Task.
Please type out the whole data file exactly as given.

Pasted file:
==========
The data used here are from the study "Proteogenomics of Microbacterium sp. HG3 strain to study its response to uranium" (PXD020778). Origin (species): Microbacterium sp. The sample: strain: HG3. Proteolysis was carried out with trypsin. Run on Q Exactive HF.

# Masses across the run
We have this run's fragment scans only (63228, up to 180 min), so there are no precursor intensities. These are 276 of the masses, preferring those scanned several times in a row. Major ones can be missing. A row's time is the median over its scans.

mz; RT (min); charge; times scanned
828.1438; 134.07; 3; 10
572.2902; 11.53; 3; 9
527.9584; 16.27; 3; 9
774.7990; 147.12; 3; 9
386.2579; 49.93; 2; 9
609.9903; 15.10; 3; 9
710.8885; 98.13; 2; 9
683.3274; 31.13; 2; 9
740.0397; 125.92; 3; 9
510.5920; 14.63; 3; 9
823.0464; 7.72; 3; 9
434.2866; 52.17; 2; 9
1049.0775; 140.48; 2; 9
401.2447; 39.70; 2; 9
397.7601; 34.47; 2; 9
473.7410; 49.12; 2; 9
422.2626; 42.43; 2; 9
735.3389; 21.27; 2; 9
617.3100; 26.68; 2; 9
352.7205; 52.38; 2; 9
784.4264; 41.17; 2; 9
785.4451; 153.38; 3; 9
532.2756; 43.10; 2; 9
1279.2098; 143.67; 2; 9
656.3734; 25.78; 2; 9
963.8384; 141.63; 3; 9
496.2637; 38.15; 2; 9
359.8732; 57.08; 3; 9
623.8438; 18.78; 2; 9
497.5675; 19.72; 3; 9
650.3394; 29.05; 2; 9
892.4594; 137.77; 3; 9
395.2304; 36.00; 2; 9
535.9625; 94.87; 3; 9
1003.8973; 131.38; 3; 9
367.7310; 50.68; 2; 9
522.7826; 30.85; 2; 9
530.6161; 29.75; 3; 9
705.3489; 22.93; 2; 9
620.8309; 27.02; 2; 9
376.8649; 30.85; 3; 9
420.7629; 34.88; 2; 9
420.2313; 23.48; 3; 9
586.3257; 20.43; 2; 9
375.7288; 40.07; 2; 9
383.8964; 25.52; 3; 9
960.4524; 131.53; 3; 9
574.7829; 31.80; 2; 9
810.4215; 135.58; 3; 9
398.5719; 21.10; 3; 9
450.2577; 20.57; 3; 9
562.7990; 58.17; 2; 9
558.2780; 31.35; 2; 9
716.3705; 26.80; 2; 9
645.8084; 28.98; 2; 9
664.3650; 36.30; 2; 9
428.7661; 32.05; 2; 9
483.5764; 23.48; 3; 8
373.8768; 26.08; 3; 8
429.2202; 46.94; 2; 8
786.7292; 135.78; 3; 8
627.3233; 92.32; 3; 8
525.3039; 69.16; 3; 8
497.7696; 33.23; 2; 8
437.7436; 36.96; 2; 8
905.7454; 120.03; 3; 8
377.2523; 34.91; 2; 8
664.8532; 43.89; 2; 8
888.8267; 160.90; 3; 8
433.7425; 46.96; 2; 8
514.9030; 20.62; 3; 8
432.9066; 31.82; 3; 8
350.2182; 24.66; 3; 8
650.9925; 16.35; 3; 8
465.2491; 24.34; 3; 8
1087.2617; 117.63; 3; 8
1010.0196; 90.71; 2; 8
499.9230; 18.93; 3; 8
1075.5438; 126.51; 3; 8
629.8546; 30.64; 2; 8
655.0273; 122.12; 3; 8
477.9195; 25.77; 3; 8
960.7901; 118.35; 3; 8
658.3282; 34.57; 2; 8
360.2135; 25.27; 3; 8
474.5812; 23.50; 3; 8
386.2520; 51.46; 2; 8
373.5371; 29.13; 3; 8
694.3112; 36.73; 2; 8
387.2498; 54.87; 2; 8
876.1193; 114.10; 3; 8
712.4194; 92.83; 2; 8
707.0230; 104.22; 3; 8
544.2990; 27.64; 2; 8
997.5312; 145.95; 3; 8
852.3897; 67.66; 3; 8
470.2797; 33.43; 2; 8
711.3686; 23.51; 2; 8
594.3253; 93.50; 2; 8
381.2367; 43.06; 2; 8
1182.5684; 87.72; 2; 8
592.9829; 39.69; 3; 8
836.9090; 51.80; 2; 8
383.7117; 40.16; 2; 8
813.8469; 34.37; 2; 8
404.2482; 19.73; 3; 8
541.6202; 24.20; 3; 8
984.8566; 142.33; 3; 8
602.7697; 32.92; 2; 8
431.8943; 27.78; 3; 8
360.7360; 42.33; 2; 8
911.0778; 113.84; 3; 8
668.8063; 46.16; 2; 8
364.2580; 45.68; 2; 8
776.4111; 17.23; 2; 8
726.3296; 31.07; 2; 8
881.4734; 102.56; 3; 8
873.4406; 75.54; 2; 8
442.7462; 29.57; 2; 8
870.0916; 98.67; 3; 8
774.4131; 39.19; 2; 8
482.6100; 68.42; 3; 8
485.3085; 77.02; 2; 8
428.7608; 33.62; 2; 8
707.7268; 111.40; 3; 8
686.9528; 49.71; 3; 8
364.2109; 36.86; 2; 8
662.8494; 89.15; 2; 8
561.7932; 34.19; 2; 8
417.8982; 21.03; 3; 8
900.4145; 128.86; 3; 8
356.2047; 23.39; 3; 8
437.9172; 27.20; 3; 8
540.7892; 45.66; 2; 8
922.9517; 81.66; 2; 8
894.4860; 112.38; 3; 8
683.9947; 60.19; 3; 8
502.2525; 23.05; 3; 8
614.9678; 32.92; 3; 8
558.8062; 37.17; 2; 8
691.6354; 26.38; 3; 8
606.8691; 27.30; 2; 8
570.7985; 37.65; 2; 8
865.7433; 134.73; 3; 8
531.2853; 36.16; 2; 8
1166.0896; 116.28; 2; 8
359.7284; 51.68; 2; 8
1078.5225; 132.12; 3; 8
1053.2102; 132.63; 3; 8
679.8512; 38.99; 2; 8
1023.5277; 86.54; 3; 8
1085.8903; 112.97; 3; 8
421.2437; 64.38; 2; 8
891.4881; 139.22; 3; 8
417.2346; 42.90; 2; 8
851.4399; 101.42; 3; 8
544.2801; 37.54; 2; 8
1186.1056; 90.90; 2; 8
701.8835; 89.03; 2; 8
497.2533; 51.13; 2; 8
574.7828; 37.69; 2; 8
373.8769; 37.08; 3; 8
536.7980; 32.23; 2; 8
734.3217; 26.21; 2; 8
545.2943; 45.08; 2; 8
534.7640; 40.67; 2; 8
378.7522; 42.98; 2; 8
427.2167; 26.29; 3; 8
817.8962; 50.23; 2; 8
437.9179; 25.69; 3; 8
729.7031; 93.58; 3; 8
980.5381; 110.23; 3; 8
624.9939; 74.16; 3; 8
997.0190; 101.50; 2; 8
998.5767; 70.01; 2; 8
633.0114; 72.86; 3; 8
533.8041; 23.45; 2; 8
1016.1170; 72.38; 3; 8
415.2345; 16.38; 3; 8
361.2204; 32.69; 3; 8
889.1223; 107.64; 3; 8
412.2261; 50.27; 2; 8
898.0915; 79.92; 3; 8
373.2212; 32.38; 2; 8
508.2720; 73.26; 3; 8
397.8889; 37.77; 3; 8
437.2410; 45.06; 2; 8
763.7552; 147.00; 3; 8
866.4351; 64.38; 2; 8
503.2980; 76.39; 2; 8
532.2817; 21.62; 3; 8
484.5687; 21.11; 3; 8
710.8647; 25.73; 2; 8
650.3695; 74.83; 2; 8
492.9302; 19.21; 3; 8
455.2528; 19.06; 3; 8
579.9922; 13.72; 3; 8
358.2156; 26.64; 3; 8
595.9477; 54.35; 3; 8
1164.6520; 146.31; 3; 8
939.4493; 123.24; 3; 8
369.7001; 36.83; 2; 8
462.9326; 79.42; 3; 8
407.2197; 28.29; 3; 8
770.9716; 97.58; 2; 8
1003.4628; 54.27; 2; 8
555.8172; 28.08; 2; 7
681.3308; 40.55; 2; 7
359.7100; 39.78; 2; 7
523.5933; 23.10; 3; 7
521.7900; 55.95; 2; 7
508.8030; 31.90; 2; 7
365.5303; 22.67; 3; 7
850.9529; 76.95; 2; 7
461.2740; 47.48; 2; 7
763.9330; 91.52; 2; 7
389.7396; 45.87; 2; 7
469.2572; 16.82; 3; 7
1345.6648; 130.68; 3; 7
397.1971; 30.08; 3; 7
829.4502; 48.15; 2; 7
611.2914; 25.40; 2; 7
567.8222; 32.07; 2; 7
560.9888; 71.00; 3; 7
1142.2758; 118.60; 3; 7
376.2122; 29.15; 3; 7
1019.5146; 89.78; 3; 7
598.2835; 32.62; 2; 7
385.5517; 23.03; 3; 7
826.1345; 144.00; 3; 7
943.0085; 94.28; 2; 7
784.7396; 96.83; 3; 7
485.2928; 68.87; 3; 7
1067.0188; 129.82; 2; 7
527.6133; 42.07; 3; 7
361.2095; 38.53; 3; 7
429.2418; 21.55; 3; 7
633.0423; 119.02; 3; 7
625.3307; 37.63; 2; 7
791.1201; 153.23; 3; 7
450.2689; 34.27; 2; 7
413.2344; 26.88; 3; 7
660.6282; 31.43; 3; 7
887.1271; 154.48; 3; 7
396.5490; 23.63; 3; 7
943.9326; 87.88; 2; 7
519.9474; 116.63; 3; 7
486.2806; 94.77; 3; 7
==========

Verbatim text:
The data used here are from the study "Proteogenomics of Microbacterium sp. HG3 strain to study its response to uranium" (PXD020778). Origin (species): Microbacterium sp. The sample: strain: HG3. Proteolysis was carried out with trypsin. Run on Q Exactive HF.

# Masses across the run
We have this run's fragment scans only (63228, up to 180 min), so there are no precursor intensities. These are 276 of the masses, preferring those scanned several times in a row. Major ones can be missing. A row's time is the median over its scans.

mz; RT (min); charge; times scanned
828.1438; 134.07; 3; 10
572.2902; 11.53; 3; 9
527.9584; 16.27; 3; 9
774.7990; 147.12; 3; 9
386.2579; 49.93; 2; 9
609.9903; 15.10; 3; 9
710.8885; 98.13; 2; 9
683.3274; 31.13; 2; 9
740.0397; 125.92; 3; 9
510.5920; 14.63; 3; 9
823.0464; 7.72; 3; 9
434.2866; 52.17; 2; 9
1049.0775; 140.48; 2; 9
401.2447; 39.70; 2; 9
397.7601; 34.47; 2; 9
473.7410; 49.12; 2; 9
422.2626; 42.43; 2; 9
735.3389; 21.27; 2; 9
617.3100; 26.68; 2; 9
352.7205; 52.38; 2; 9
784.4264; 41.17; 2; 9
785.4451; 153.38; 3; 9
532.2756; 43.10; 2; 9
1279.2098; 143.67; 2; 9
656.3734; 25.78; 2; 9
963.8384; 141.63; 3; 9
496.2637; 38.15; 2; 9
359.8732; 57.08; 3; 9
623.8438; 18.78; 2; 9
497.5675; 19.72; 3; 9
650.3394; 29.05; 2; 9
892.4594; 137.77; 3; 9
395.2304; 36.00; 2; 9
535.9625; 94.87; 3; 9
1003.8973; 131.38; 3; 9
367.7310; 50.68; 2; 9
522.7826; 30.85; 2; 9
530.6161; 29.75; 3; 9
705.3489; 22.93; 2; 9
620.8309; 27.02; 2; 9
376.8649; 30.85; 3; 9
420.7629; 34.88; 2; 9
420.2313; 23.48; 3; 9
586.3257; 20.43; 2; 9
375.7288; 40.07; 2; 9
383.8964; 25.52; 3; 9
960.4524; 131.53; 3; 9
574.7829; 31.80; 2; 9
810.4215; 135.58; 3; 9
398.5719; 21.10; 3; 9
450.2577; 20.57; 3; 9
562.7990; 58.17; 2; 9
558.2780; 31.35; 2; 9
716.3705; 26.80; 2; 9
645.8084; 28.98; 2; 9
664.3650; 36.30; 2; 9
428.7661; 32.05; 2; 9
483.5764; 23.48; 3; 8
373.8768; 26.08; 3; 8
429.2202; 46.94; 2; 8
786.7292; 135.78; 3; 8
627.3233; 92.32; 3; 8
525.3039; 69.16; 3; 8
497.7696; 33.23; 2; 8
437.7436; 36.96; 2; 8
905.7454; 120.03; 3; 8
377.2523; 34.91; 2; 8
664.8532; 43.89; 2; 8
888.8267; 160.90; 3; 8
433.7425; 46.96; 2; 8
514.9030; 20.62; 3; 8
432.9066; 31.82; 3; 8
350.2182; 24.66; 3; 8
650.9925; 16.35; 3; 8
465.2491; 24.34; 3; 8
1087.2617; 117.63; 3; 8
1010.0196; 90.71; 2; 8
499.9230; 18.93; 3; 8
1075.5438; 126.51; 3; 8
629.8546; 30.64; 2; 8
655.0273; 122.12; 3; 8
477.9195; 25.77; 3; 8
960.7901; 118.35; 3; 8
658.3282; 34.57; 2; 8
360.2135; 25.27; 3; 8
474.5812; 23.50; 3; 8
386.2520; 51.46; 2; 8
373.5371; 29.13; 3; 8
694.3112; 36.73; 2; 8
387.2498; 54.87; 2; 8
876.1193; 114.10; 3; 8
712.4194; 92.83; 2; 8
707.0230; 104.22; 3; 8
544.2990; 27.64; 2; 8
997.5312; 145.95; 3; 8
852.3897; 67.66; 3; 8
470.2797; 33.43; 2; 8
711.3686; 23.51; 2; 8
594.3253; 93.50; 2; 8
381.2367; 43.06; 2; 8
1182.5684; 87.72; 2; 8
592.9829; 39.69; 3; 8
836.9090; 51.80; 2; 8
383.7117; 40.16; 2; 8
813.8469; 34.37; 2; 8
404.2482; 19.73; 3; 8
541.6202; 24.20; 3; 8
984.8566; 142.33; 3; 8
602.7697; 32.92; 2; 8
431.8943; 27.78; 3; 8
360.7360; 42.33; 2; 8
911.0778; 113.84; 3; 8
668.8063; 46.16; 2; 8
364.2580; 45.68; 2; 8
776.4111; 17.23; 2; 8
726.3296; 31.07; 2; 8
881.4734; 102.56; 3; 8
873.4406; 75.54; 2; 8
442.7462; 29.57; 2; 8
870.0916; 98.67; 3; 8
774.4131; 39.19; 2; 8
482.6100; 68.42; 3; 8
485.3085; 77.02; 2; 8
428.7608; 33.62; 2; 8
707.7268; 111.40; 3; 8
686.9528; 49.71; 3; 8
364.2109; 36.86; 2; 8
662.8494; 89.15; 2; 8
561.7932; 34.19; 2; 8
417.8982; 21.03; 3; 8
900.4145; 128.86; 3; 8
356.2047; 23.39; 3; 8
437.9172; 27.20; 3; 8
540.7892; 45.66; 2; 8
922.9517; 81.66; 2; 8
894.4860; 112.38; 3; 8
683.9947; 60.19; 3; 8
502.2525; 23.05; 3; 8
614.9678; 32.92; 3; 8
558.8062; 37.17; 2; 8
691.6354; 26.38; 3; 8
606.8691; 27.30; 2; 8
570.7985; 37.65; 2; 8
865.7433; 134.73; 3; 8
531.2853; 36.16; 2; 8
1166.0896; 116.28; 2; 8
359.7284; 51.68; 2; 8
1078.5225; 132.12; 3; 8
1053.2102; 132.63; 3; 8
679.8512; 38.99; 2; 8
1023.5277; 86.54; 3; 8
1085.8903; 112.97; 3; 8
421.2437; 64.38; 2; 8
891.4881; 139.22; 3; 8
417.2346; 42.90; 2; 8
851.4399; 101.42; 3; 8
544.2801; 37.54; 2; 8
1186.1056; 90.90; 2; 8
701.8835; 89.03; 2; 8
497.2533; 51.13; 2; 8
574.7828; 37.69; 2; 8
373.8769; 37.08; 3; 8
536.7980; 32.23; 2; 8
734.3217; 26.21; 2; 8
545.2943; 45.08; 2; 8
534.7640; 40.67; 2; 8
378.7522; 42.98; 2; 8
427.2167; 26.29; 3; 8
817.8962; 50.23; 2; 8
437.9179; 25.69; 3; 8
729.7031; 93.58; 3; 8
980.5381; 110.23; 3; 8
624.9939; 74.16; 3; 8
997.0190; 101.50; 2; 8
998.5767; 70.01; 2; 8
633.0114; 72.86; 3; 8
533.8041; 23.45; 2; 8
1016.1170; 72.38; 3; 8
415.2345; 16.38; 3; 8
361.2204; 32.69; 3; 8
889.1223; 107.64; 3; 8
412.2261; 50.27; 2; 8
898.0915; 79.92; 3; 8
373.2212; 32.38; 2; 8
508.2720; 73.26; 3; 8
397.8889; 37.77; 3; 8
437.2410; 45.06; 2; 8
763.7552; 147.00; 3; 8
866.4351; 64.38; 2; 8
503.2980; 76.39; 2; 8
532.2817; 21.62; 3; 8
484.5687; 21.11; 3; 8
710.8647; 25.73; 2; 8
650.3695; 74.83; 2; 8
492.9302; 19.21; 3; 8
455.2528; 19.06; 3; 8
579.9922; 13.72; 3; 8
358.2156; 26.64; 3; 8
595.9477; 54.35; 3; 8
1164.6520; 146.31; 3; 8
939.4493; 123.24; 3; 8
369.7001; 36.83; 2; 8
462.9326; 79.42; 3; 8
407.2197; 28.29; 3; 8
770.9716; 97.58; 2; 8
1003.4628; 54.27; 2; 8
555.8172; 28.08; 2; 7
681.3308; 40.55; 2; 7
359.7100; 39.78; 2; 7
523.5933; 23.10; 3; 7
521.7900; 55.95; 2; 7
508.8030; 31.90; 2; 7
365.5303; 22.67; 3; 7
850.9529; 76.95; 2; 7
461.2740; 47.48; 2; 7
763.9330; 91.52; 2; 7
389.7396; 45.87; 2; 7
469.2572; 16.82; 3; 7
1345.6648; 130.68; 3; 7
397.1971; 30.08; 3; 7
829.4502; 48.15; 2; 7
611.2914; 25.40; 2; 7
567.8222; 32.07; 2; 7
560.9888; 71.00; 3; 7
1142.2758; 118.60; 3; 7
376.2122; 29.15; 3; 7
1019.5146; 89.78; 3; 7
598.2835; 32.62; 2; 7
385.5517; 23.03; 3; 7
826.1345; 144.00; 3; 7
943.0085; 94.28; 2; 7
784.7396; 96.83; 3; 7
485.2928; 68.87; 3; 7
1067.0188; 129.82; 2; 7
527.6133; 42.07; 3; 7
361.2095; 38.53; 3; 7
429.2418; 21.55; 3; 7
633.0423; 119.02; 3; 7
625.3307; 37.63; 2; 7
791.1201; 153.23; 3; 7
450.2689; 34.27; 2; 7
413.2344; 26.88; 3; 7
660.6282; 31.43; 3; 7
887.1271; 154.48; 3; 7
396.5490; 23.63; 3; 7
943.9326; 87.88; 2; 7
519.9474; 116.63; 3; 7
486.2806; 94.77; 3; 7